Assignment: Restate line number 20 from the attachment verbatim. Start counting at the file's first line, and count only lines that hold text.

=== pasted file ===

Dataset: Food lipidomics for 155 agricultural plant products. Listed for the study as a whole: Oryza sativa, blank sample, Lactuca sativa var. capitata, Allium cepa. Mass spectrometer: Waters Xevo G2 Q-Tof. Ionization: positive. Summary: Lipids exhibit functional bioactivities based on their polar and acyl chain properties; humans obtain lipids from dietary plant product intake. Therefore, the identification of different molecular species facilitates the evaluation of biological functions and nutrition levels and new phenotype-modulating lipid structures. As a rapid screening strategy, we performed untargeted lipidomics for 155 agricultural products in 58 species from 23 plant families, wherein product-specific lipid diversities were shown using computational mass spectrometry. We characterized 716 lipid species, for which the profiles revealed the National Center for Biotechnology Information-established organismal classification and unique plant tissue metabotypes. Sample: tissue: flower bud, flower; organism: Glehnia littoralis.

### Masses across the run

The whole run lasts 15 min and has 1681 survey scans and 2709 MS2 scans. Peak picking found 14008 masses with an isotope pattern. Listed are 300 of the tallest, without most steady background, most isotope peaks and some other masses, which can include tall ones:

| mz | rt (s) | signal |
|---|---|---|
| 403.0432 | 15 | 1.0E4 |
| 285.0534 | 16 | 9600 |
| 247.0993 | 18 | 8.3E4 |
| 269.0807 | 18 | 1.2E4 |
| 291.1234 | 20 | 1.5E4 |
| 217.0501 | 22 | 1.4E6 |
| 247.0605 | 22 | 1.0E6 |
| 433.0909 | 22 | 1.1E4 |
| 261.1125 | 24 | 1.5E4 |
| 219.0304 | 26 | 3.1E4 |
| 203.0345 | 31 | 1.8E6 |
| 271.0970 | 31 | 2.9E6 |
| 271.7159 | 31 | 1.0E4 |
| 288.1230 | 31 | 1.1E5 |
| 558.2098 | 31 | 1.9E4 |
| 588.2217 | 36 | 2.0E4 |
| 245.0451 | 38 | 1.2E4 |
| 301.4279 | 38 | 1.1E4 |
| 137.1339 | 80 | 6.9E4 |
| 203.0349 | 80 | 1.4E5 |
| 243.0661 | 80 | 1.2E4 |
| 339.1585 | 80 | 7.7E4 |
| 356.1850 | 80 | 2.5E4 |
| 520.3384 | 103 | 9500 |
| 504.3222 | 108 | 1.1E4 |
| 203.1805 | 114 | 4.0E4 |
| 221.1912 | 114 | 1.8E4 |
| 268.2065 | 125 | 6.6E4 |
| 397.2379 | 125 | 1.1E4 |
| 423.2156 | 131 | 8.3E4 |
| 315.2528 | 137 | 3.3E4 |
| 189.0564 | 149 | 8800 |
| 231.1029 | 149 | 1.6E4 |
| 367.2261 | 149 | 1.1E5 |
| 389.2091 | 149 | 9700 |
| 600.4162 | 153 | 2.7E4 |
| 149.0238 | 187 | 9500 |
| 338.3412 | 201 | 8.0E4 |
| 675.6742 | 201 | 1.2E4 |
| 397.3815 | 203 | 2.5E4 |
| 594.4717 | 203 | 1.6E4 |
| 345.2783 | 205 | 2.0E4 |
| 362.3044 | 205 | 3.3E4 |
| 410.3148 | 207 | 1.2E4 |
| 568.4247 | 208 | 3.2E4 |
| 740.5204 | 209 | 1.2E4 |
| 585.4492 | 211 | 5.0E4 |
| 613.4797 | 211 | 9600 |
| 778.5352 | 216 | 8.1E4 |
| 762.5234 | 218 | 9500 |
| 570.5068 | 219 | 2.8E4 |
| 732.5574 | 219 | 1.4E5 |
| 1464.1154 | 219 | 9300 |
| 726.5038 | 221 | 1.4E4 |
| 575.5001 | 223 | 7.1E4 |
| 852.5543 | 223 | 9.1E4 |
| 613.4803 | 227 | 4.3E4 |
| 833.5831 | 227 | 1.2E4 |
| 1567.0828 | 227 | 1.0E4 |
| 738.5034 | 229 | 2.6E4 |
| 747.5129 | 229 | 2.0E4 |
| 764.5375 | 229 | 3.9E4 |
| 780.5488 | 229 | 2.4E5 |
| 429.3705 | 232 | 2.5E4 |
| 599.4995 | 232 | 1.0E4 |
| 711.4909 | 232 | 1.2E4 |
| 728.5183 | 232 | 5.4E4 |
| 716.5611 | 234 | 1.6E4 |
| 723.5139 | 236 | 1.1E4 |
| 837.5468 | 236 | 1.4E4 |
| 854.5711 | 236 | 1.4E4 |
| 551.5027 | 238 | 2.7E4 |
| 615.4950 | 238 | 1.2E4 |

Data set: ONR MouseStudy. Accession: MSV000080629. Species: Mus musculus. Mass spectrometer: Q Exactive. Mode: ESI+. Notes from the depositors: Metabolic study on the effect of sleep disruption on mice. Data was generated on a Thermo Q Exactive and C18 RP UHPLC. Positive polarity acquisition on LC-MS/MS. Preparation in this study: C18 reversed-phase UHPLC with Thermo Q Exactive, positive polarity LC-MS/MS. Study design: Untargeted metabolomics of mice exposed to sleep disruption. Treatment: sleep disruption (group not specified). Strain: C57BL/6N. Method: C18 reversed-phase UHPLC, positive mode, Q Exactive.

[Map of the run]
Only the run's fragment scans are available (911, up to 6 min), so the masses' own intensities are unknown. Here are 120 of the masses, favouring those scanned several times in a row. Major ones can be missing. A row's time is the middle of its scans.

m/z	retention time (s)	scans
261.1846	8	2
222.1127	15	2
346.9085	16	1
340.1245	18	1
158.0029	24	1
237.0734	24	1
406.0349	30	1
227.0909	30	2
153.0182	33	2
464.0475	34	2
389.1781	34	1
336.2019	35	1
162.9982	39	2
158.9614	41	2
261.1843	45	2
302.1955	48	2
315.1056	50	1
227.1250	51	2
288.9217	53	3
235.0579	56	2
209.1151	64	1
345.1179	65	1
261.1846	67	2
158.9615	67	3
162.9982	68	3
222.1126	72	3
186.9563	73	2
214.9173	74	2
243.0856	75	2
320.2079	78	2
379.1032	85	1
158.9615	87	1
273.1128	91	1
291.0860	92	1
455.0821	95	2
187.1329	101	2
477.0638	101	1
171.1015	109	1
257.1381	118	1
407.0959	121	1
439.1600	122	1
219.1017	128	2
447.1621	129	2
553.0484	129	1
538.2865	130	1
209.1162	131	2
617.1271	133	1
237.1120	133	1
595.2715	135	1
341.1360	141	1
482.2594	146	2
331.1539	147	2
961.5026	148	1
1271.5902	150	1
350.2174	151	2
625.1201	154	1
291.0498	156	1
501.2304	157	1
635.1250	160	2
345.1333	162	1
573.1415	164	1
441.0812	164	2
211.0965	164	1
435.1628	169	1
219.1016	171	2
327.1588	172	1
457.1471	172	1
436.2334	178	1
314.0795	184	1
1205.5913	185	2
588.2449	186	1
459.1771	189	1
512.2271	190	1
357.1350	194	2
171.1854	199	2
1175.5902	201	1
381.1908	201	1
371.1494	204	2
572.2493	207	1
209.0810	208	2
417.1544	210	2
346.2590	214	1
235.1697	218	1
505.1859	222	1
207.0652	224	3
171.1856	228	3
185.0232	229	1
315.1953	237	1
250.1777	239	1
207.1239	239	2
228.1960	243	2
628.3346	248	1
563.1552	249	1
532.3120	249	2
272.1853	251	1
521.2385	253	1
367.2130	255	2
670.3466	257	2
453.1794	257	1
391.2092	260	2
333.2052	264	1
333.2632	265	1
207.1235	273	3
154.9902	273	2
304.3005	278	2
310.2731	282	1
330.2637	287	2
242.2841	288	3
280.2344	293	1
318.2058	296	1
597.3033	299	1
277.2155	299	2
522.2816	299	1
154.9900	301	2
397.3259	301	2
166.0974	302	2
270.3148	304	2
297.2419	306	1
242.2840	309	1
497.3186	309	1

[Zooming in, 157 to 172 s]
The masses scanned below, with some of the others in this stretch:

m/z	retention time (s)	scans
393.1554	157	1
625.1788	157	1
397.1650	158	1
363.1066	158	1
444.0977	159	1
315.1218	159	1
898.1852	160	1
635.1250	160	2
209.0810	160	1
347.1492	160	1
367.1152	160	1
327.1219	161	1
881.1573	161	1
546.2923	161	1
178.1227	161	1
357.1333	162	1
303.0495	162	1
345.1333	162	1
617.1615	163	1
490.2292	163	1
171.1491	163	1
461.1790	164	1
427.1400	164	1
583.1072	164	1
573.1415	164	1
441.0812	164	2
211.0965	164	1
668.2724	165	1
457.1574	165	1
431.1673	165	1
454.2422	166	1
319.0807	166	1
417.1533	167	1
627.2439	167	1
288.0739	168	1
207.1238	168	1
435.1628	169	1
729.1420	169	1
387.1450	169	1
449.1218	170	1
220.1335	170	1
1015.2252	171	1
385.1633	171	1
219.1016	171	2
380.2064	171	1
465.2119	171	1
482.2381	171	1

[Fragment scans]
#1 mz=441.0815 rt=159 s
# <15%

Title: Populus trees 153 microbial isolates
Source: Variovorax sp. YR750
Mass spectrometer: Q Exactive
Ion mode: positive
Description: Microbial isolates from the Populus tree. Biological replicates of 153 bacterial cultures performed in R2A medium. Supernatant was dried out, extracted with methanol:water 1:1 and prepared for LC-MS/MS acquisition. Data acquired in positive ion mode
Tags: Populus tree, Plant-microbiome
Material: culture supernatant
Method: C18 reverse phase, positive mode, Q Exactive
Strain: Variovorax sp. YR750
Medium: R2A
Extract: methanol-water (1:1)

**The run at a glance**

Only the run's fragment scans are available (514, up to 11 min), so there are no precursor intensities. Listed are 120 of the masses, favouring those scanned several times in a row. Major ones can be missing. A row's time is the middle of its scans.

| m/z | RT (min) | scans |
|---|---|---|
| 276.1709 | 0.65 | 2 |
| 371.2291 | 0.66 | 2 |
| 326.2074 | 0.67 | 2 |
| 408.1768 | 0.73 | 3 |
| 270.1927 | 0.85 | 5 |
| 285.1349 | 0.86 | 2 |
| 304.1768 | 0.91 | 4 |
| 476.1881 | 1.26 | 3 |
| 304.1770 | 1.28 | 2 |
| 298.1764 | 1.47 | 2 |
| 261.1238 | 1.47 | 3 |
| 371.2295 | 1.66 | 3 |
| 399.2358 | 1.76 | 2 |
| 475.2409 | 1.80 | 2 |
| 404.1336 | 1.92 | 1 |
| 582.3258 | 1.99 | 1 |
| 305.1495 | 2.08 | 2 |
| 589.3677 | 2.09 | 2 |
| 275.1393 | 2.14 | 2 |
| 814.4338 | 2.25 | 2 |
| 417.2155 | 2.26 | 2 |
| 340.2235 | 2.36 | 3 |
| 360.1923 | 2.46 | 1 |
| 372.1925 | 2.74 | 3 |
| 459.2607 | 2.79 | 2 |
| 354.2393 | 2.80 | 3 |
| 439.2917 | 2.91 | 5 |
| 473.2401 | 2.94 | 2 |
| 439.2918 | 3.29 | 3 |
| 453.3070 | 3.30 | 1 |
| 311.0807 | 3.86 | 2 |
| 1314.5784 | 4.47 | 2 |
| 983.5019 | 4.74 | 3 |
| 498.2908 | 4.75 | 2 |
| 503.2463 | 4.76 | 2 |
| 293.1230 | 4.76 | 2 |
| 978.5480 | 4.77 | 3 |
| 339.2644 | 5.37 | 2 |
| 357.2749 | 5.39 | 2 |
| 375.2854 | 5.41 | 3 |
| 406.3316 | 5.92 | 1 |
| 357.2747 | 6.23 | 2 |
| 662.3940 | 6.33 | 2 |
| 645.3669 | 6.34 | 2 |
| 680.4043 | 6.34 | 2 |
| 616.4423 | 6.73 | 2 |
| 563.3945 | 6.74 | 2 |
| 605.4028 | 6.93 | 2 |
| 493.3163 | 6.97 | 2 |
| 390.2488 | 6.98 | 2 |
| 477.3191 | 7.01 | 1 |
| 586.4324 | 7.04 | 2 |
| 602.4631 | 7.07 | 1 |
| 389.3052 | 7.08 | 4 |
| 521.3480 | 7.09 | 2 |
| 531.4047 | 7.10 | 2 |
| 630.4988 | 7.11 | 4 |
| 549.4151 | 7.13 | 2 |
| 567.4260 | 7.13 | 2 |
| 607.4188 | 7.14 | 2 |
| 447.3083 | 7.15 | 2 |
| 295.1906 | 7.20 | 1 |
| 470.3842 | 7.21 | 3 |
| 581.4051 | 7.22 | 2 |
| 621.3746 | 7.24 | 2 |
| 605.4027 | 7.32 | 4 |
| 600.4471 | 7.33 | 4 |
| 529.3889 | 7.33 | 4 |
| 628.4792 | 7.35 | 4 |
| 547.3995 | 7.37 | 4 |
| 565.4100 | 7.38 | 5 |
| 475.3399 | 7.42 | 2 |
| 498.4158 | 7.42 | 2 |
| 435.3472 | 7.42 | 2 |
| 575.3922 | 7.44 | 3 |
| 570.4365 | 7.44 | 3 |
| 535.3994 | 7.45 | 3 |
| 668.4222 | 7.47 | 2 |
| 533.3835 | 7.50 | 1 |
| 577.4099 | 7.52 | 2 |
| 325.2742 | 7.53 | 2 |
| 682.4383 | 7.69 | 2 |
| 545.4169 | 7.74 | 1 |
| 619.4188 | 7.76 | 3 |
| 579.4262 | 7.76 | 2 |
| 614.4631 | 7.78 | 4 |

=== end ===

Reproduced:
| 558.2098 | 31 | 1.9E4 |